THE BATTLE CONTINUES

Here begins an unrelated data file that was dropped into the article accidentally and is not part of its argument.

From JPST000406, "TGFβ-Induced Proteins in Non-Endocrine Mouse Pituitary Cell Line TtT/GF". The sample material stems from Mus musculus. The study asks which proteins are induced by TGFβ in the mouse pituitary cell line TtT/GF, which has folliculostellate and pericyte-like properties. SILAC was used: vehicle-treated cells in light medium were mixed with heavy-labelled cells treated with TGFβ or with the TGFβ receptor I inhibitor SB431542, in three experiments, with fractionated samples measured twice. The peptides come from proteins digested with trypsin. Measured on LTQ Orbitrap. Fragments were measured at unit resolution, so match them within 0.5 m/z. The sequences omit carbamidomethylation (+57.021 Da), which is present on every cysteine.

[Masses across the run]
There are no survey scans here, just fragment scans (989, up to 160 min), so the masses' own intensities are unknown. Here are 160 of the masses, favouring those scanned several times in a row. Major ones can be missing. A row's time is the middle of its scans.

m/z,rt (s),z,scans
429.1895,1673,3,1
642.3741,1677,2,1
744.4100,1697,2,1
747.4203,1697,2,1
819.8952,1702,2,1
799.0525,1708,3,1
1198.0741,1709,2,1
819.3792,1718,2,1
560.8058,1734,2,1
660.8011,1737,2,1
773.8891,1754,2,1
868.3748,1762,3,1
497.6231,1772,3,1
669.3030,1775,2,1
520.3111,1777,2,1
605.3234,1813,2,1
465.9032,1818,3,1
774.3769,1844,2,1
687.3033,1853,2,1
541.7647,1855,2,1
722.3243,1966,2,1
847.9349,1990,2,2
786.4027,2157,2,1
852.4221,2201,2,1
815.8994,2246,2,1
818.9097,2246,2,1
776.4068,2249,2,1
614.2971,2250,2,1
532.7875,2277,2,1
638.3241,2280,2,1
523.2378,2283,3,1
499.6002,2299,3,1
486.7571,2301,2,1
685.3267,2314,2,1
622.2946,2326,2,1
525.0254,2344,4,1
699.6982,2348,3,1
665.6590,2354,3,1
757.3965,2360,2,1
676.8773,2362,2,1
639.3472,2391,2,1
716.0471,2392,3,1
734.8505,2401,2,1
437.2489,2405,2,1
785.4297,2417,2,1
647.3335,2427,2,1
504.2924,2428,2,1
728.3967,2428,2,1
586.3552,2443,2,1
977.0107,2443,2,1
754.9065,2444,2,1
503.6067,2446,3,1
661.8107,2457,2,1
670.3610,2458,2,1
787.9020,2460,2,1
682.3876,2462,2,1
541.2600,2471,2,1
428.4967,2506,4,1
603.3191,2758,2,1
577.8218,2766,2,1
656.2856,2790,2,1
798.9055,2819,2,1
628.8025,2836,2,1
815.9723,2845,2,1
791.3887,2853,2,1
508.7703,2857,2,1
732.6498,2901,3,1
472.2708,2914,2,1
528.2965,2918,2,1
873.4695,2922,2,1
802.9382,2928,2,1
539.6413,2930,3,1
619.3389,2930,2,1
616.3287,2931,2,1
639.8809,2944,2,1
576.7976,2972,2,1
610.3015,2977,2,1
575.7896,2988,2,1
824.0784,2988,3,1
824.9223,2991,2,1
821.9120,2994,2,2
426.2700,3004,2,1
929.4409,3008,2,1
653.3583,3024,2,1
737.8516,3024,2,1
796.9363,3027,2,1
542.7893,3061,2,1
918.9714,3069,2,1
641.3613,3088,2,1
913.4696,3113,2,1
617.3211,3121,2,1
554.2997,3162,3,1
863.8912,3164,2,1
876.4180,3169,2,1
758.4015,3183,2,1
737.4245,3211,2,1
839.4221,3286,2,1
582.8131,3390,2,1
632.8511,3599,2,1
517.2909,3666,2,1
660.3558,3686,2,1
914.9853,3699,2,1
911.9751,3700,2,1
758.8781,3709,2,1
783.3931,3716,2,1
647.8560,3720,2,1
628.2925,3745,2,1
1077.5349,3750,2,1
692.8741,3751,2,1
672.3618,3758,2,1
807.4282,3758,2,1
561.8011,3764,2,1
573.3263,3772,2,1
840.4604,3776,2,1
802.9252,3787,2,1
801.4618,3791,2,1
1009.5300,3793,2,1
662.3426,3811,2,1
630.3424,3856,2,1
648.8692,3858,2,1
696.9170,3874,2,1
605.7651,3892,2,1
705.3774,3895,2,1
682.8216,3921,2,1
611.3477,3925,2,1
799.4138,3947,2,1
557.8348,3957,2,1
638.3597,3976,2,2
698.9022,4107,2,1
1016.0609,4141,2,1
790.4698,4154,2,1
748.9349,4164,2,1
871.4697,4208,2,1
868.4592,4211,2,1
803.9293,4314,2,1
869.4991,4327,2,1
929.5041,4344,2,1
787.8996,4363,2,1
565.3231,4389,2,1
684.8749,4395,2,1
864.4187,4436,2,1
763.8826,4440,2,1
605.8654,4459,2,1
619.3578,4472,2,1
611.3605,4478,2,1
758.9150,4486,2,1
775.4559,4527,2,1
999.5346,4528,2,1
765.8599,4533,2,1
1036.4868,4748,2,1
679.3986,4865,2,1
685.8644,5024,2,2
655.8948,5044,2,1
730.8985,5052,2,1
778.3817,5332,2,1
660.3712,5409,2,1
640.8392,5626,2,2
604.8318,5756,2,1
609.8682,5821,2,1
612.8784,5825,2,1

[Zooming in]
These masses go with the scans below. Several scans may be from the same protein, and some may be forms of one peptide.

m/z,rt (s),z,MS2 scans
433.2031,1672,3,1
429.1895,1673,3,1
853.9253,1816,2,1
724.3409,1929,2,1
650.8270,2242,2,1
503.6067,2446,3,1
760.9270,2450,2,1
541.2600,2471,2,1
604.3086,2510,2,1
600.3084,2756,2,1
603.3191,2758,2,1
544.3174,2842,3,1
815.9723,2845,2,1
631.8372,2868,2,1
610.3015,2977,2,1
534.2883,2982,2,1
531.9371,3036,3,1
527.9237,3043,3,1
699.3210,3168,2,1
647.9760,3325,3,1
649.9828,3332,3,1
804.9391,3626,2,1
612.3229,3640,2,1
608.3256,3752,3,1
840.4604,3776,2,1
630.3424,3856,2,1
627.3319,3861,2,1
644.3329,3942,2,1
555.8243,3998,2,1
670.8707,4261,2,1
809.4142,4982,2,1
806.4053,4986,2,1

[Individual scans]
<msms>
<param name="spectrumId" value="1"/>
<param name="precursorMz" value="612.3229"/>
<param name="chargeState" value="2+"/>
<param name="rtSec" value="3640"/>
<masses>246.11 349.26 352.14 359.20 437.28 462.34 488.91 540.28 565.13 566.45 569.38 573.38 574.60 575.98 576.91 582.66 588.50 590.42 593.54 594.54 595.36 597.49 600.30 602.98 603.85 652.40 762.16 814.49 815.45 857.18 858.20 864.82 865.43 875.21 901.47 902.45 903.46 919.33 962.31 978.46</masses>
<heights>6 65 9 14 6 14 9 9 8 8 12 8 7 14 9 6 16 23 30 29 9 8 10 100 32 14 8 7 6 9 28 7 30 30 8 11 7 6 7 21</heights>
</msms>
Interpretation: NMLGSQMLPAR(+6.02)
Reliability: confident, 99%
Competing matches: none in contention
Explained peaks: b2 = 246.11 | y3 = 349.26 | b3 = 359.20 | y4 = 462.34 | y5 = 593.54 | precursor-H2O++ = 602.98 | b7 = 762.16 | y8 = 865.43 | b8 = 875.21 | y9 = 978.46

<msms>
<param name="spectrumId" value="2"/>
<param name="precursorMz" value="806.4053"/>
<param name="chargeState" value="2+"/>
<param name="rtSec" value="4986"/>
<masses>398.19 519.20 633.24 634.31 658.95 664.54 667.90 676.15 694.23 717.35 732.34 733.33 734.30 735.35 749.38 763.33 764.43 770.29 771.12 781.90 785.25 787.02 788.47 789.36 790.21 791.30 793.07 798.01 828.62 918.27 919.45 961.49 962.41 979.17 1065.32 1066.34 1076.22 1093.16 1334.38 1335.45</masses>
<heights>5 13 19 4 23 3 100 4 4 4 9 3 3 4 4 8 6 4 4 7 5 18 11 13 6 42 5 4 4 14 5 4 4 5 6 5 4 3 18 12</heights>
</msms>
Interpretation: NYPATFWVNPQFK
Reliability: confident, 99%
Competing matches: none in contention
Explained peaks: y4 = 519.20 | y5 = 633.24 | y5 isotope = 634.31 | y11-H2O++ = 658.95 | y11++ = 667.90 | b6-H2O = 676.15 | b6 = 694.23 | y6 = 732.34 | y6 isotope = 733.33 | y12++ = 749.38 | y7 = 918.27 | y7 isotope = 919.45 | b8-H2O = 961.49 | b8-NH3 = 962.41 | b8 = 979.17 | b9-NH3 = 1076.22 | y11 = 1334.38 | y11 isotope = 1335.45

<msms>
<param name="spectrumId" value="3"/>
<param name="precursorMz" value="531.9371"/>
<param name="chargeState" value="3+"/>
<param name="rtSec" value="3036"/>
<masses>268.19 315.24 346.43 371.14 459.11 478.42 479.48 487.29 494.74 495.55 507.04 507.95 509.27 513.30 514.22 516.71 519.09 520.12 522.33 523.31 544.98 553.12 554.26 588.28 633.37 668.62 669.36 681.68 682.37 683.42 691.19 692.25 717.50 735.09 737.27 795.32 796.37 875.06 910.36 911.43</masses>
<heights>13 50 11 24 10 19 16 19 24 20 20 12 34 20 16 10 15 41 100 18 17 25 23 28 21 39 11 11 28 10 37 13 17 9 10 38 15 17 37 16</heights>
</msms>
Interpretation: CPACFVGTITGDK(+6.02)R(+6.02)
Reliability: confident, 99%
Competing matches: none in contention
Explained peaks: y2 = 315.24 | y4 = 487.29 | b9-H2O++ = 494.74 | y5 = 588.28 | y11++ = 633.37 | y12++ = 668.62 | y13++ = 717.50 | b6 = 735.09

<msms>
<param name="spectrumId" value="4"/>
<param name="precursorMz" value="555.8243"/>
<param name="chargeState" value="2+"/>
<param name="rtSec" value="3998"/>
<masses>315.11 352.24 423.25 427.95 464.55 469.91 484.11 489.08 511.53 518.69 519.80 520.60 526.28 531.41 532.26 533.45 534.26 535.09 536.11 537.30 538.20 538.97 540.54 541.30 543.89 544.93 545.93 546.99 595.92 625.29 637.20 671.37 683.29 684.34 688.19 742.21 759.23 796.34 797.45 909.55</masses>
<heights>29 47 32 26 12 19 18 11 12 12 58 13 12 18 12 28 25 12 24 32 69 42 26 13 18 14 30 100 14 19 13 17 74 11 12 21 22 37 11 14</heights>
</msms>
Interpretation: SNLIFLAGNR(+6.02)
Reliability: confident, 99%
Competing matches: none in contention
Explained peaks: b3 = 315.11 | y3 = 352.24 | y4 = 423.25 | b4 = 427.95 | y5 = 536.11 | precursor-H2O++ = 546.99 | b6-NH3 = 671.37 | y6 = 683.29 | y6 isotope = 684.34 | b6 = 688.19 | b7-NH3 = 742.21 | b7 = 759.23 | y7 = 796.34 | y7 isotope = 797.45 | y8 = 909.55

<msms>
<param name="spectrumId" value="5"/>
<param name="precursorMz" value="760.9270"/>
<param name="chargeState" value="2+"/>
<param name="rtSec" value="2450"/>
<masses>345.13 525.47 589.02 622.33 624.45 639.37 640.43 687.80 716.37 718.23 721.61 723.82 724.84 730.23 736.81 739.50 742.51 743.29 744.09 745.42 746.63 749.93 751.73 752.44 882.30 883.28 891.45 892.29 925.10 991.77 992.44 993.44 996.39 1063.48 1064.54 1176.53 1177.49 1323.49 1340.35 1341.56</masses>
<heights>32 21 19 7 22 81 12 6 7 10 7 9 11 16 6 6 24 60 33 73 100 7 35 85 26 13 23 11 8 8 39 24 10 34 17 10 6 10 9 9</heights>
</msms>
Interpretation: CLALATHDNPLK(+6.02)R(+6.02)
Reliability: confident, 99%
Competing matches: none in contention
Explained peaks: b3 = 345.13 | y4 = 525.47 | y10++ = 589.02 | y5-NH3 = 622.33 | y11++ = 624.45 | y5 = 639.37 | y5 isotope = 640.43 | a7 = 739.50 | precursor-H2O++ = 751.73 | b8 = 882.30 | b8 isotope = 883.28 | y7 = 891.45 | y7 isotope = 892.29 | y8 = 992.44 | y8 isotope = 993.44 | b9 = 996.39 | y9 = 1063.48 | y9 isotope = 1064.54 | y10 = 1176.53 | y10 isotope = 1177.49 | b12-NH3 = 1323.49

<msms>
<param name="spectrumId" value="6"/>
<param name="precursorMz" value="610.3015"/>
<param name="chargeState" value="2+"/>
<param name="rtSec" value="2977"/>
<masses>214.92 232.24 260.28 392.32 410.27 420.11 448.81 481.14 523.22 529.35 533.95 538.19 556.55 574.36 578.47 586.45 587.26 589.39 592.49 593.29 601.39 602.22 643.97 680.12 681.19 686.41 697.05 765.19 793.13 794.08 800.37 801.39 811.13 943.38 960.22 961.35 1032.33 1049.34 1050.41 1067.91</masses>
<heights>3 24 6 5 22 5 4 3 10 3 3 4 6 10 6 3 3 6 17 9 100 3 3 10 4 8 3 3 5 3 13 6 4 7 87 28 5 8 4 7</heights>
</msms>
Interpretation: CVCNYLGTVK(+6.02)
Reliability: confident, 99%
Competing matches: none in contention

The second front of the Labour Party struggle, in the heyday of its freedom march between 1941 and 1961, was the socio-economic. Union and party, working hand in hand, slowly put together the rudimentary welfare state of contemporary Barbados. The period of the first Parliament under Labour control, that of 1946-51, saw the beginnings of that policy. There was the revision of the tax structure so as to alleviate the heavy pressure of indirect taxation, via the old customs duties legislation, upon the middling and lower income groups. For the first time, with that end in view, a trained statistician was added to an Income Tax Department which, as the Howie Report of 1944 pointed out, was so inadequately staffed that five of its eight officers were not yet fully trained in their specialist duties, and even lacked a typist so that typing had to be done by clerks normally engaged in other duties. There was the organisation of new loan and credit facilities to push forward the silent revolution by which one-fifth of the arable land in the island according to the party election literature, passed gradually into the hands of the small holder class. There was the modernisation of hospital conditions, starting with the taking over of the old General Hospital by government and the construction, completed years later, of the new Queen Elizabeth Hospital, the naming of which incidentally, gave rise to yet another typically Barbadian controversy. There was the intro-duction, after the experience gained in a number of pioneer schemes, of the Provident Fund for Sugar Workers, a vital insurance measure in a seasonal employment industry and a new source of help under distress to a working population that has relied, traditionally. for help on its own inventive savings resources, as in the well-known local institution of the “Sou-Sous”, what Barbadians call the “meeting turn.” As early as 1951, the Labour regime could boast of an impressive record of legislative achievement. “In the field of social services,” its Manifesto of that year stated, “the Labour Government can claim an impressive record in the recent session. It increased Old Age Pensions. It enlarged and increased the scope of the Social Welfare Department, extending the Domestic Training Centre. It increased family allowances in the assessment of Income Tax. It led the way in the British Empire by passing legislation to provide holidays with pay for all workers. It extended the provisions of Workmen’s Compensation. It extended the scope of the Trade Union Act by allowing for peaceful picketing. It made the notification of accidents and occupational diseases compulsory. It enacted legislation to provide for the safety of quarry workers. It pushed forward with the programme to provide playing fields throughout the island. It took steps to safeguard by law the wages of manual workers.” All of this, of course, was ameliorative only. It did little, save for the inauguration of the United States Farm Labour Scheme and the training scheme for domestic servants going to Canada to solve the desperate unemployment picture of an economy that has traditionally been an emigration economy, urgently requiring outlets abroad. What it did do was to begin the planned elimination of general living conditions, including low wage standards, which, in the words of the Deane Commission, had made decent living impossible for the Barbadian masses. Not least of all, by the practice of appointing union members to the various boards and committees of the public administration structure, it begun the recognition of the working class as a partner in community life, and not simply as a group of employees existing merely to carry out the orders of a feudally-minded employer class.